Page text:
Dendritic Learning Group (DLG)

From brain architecture to algorithm


Neuromorphic computing systems aim to follow the design principles of biological brains to achieve performant and energy-efficient computing, by emulating its architecture and algorithm. Broadly speaking, the architecture of the brain can be thought of as its layout, optimised through millions of years of evolution but mostly static throughout the life of an individual. The algorithm, on the other hand, encompasses how dynamic changes during development lead to a functional brain, capable of intelligent behaviours such as perceiving and interacting with dynamic environments.

Much is known about architecture of the brain: at the micro scale, neurons have extensive tree-like branches that process specific inputs in distinct manner, at the mesoscale, local brain circuits have a high degree of organisation with specific recurrent connectivity motifs, and at the macro scale, brain areas connect to each other in a manner that is reproduced across species.

However, much less is known about the algorithm of the brain: tracking and mechanistically understanding plasticity process over developmental time scales is still infeasible, and will likely remain so in the decades to come.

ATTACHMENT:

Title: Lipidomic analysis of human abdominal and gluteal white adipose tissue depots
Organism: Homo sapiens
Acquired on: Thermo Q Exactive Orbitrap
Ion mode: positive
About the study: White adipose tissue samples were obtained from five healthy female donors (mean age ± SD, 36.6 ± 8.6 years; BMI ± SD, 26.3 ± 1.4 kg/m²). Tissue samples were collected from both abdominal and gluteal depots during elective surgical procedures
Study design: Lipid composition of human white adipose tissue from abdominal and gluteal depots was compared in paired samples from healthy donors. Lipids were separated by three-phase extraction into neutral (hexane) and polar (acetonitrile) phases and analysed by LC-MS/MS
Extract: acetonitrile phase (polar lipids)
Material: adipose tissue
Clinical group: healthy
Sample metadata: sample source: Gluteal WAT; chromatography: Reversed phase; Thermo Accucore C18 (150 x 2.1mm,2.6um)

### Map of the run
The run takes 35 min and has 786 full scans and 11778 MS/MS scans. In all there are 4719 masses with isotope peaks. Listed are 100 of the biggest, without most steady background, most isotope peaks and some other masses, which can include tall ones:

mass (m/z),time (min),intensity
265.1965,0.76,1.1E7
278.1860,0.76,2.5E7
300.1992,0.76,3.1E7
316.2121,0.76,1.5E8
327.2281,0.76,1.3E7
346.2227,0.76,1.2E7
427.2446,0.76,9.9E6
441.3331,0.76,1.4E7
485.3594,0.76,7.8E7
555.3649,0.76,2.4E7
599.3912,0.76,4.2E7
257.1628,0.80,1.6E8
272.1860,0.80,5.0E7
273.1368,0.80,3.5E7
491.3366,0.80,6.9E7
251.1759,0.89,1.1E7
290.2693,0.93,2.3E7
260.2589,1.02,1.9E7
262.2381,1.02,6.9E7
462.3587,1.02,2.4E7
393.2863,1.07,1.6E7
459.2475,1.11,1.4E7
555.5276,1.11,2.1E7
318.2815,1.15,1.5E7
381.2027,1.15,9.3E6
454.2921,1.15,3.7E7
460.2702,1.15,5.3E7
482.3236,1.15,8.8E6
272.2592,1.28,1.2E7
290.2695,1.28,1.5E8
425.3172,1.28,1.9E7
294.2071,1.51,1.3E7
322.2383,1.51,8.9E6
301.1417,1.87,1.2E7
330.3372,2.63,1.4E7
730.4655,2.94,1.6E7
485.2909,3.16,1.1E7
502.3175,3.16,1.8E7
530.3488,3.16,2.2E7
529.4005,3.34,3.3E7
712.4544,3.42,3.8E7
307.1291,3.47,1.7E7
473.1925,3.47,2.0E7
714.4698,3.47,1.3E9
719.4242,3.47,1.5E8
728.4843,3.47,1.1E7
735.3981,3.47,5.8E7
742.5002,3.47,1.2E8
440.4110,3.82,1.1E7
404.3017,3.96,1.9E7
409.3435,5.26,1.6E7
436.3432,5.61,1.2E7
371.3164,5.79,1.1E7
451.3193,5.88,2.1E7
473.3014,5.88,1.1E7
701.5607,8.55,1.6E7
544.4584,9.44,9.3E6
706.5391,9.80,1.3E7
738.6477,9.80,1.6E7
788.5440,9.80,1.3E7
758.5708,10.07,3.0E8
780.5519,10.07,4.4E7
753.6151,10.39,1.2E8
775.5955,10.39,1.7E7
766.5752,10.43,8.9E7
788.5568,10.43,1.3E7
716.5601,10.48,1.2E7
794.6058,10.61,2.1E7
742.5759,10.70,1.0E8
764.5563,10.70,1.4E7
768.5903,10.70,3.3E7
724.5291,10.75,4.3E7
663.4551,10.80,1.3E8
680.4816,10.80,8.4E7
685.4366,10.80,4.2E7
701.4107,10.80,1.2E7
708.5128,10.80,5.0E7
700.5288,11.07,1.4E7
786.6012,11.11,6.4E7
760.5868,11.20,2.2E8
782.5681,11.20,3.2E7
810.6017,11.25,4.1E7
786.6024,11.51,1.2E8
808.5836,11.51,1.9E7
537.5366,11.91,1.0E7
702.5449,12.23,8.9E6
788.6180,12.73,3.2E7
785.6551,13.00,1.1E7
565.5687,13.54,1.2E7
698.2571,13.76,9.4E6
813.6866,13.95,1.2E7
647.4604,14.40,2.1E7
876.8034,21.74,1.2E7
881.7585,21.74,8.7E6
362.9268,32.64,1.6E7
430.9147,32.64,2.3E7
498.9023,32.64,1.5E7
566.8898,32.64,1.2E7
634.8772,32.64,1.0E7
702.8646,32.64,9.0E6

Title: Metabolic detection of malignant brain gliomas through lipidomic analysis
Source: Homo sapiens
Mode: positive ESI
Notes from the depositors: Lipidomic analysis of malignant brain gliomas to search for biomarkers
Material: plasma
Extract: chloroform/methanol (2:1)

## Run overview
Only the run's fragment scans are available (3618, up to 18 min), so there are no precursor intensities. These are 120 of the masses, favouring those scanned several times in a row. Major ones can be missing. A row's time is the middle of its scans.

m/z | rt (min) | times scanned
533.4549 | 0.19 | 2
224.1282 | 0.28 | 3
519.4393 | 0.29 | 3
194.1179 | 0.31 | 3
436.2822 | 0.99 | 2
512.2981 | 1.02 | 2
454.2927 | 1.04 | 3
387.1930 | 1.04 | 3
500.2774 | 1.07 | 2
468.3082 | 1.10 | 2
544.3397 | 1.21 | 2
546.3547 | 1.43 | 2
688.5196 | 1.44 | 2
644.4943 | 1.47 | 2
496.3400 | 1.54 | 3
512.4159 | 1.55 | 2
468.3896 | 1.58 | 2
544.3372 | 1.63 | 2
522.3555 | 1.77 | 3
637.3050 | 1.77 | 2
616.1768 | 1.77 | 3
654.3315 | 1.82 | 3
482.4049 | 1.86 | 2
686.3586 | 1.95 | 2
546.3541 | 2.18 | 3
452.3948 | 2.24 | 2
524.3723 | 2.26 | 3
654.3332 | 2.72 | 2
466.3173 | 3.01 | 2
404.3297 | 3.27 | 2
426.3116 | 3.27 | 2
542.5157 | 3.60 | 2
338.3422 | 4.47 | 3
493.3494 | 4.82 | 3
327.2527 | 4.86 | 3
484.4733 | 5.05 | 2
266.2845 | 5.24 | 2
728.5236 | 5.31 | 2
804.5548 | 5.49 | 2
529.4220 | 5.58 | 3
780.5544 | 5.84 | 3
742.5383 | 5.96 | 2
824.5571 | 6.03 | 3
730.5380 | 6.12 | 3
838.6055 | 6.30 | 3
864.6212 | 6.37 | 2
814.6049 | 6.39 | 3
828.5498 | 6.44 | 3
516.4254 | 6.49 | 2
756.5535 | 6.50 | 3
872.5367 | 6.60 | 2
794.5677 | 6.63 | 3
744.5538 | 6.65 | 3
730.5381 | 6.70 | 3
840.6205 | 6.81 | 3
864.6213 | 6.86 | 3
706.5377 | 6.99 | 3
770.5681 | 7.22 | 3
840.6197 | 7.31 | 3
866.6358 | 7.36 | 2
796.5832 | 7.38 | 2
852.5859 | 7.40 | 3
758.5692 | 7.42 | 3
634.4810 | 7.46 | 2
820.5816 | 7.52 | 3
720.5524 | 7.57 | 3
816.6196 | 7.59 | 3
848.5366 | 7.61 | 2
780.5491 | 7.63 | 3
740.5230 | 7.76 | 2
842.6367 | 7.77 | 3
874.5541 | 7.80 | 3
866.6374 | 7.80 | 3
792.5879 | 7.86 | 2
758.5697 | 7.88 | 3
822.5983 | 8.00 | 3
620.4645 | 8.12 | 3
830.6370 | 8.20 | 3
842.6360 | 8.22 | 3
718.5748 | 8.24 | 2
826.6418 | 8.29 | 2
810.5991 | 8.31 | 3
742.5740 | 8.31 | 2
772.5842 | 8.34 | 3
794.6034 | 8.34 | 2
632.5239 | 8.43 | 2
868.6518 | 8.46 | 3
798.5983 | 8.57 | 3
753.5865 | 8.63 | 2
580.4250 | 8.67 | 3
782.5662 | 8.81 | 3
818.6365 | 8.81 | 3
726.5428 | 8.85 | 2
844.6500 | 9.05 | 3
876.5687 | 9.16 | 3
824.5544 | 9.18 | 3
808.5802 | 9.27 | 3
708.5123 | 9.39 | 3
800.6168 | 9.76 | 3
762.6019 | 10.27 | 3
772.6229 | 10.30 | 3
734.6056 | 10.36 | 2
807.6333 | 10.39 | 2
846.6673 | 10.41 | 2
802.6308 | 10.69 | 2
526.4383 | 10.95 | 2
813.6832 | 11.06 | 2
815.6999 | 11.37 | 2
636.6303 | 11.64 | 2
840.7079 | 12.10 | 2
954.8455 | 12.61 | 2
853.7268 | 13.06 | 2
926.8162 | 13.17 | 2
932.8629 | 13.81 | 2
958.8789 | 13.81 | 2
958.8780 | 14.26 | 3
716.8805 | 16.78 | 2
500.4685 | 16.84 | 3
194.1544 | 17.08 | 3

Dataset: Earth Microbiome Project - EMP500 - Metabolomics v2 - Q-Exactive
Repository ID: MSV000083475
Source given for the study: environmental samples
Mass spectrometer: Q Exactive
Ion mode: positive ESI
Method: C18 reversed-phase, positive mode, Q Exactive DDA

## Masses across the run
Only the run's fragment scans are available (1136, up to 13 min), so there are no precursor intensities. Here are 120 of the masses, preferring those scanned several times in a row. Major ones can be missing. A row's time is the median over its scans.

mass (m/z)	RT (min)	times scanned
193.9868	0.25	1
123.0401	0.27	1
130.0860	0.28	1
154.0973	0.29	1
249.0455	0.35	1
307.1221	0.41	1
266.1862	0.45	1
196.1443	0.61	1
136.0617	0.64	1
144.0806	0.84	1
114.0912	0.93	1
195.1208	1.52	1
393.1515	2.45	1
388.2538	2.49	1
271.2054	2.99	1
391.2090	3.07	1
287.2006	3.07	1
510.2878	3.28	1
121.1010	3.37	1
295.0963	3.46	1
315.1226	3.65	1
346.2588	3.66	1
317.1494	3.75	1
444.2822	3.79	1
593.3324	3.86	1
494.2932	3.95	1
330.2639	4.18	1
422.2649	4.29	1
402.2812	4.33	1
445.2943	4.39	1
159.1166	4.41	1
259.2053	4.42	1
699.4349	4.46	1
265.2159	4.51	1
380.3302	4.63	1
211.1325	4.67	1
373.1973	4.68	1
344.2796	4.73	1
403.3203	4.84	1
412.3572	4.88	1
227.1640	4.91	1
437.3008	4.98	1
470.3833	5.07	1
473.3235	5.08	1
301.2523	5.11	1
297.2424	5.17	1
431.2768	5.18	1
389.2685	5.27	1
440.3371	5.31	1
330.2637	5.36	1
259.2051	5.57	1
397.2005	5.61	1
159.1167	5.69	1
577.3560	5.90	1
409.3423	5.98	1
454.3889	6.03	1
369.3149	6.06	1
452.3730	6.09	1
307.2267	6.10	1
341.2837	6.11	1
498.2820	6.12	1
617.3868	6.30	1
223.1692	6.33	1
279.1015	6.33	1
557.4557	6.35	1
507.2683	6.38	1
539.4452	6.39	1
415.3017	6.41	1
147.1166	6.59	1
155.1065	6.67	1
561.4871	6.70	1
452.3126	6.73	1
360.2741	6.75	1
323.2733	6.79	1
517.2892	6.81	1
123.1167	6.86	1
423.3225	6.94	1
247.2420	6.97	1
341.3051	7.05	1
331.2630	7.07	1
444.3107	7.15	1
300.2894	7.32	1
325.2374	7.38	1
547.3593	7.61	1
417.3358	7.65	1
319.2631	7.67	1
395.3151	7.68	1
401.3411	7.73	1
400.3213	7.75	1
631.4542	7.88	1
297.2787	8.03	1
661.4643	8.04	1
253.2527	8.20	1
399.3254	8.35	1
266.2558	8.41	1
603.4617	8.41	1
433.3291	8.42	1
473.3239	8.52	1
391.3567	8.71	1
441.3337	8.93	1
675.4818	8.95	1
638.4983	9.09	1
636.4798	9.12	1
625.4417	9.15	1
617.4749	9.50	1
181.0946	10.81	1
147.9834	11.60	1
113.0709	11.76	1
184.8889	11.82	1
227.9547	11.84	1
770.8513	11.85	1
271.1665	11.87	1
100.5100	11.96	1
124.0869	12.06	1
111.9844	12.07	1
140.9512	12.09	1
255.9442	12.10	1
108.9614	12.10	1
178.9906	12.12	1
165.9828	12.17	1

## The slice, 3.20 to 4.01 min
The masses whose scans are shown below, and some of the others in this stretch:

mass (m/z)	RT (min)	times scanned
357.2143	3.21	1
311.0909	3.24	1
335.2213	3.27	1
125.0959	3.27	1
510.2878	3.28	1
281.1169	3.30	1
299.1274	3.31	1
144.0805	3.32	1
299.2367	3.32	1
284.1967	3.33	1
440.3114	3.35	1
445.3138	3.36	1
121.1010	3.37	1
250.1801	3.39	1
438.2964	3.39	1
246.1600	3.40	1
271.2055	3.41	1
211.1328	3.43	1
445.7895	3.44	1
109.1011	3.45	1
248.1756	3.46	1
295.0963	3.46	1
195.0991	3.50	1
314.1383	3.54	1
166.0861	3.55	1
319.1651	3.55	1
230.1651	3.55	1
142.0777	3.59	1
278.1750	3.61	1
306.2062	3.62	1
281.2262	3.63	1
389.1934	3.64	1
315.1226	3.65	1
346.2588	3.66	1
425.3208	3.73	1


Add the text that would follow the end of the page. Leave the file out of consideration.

The DLG starts from the hypothesis that the algorithm of the brain is closely adapted to the architecture of the brain (algorithm follows architecture). By consequence, we take clues from the architecture of the brain to conceive plausible and performant learning algorithms. We therefore study how the biophysical layout of individual neurons — specifically the input-receiving dendritic trees — can be exploited by learning algorithms in a natural manner. The DLG then aims to use these insights into the algorithm of the brain to improve neuromorphic chip design.

Research Topics

  • Contextual adaptation: one of our hypotheses is that dendritic processes modulate feedforward processing, to adapt neural networks to new tasks and contexts. We study the suitability of this architecture for multitask and continual learning.
  • Sequence learning: dendritic processes endow neurons with the capability to maintain a memory not influenced by output spikes, thereby providing a powerful substrate to learn relationships encoded in long input sequences.
  • Local learning rules: although it is widely assumed that learning in the brain proceeds through quantities locally available at synapses, neuroscientists have been unable to match the performance of the backpropagation-trained networks used in AI. We investigate how the richness of dendritic dynamics may enhance local learning rules.
  • Network dynamics: while the dynamics of simple point neuron networks are well understood, how networks behave where neurons have realistic dendrites, is much less studied. We study how dendrites enrich the dynamics of recurrently connected neural networks.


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Last Modified: 26.01.2024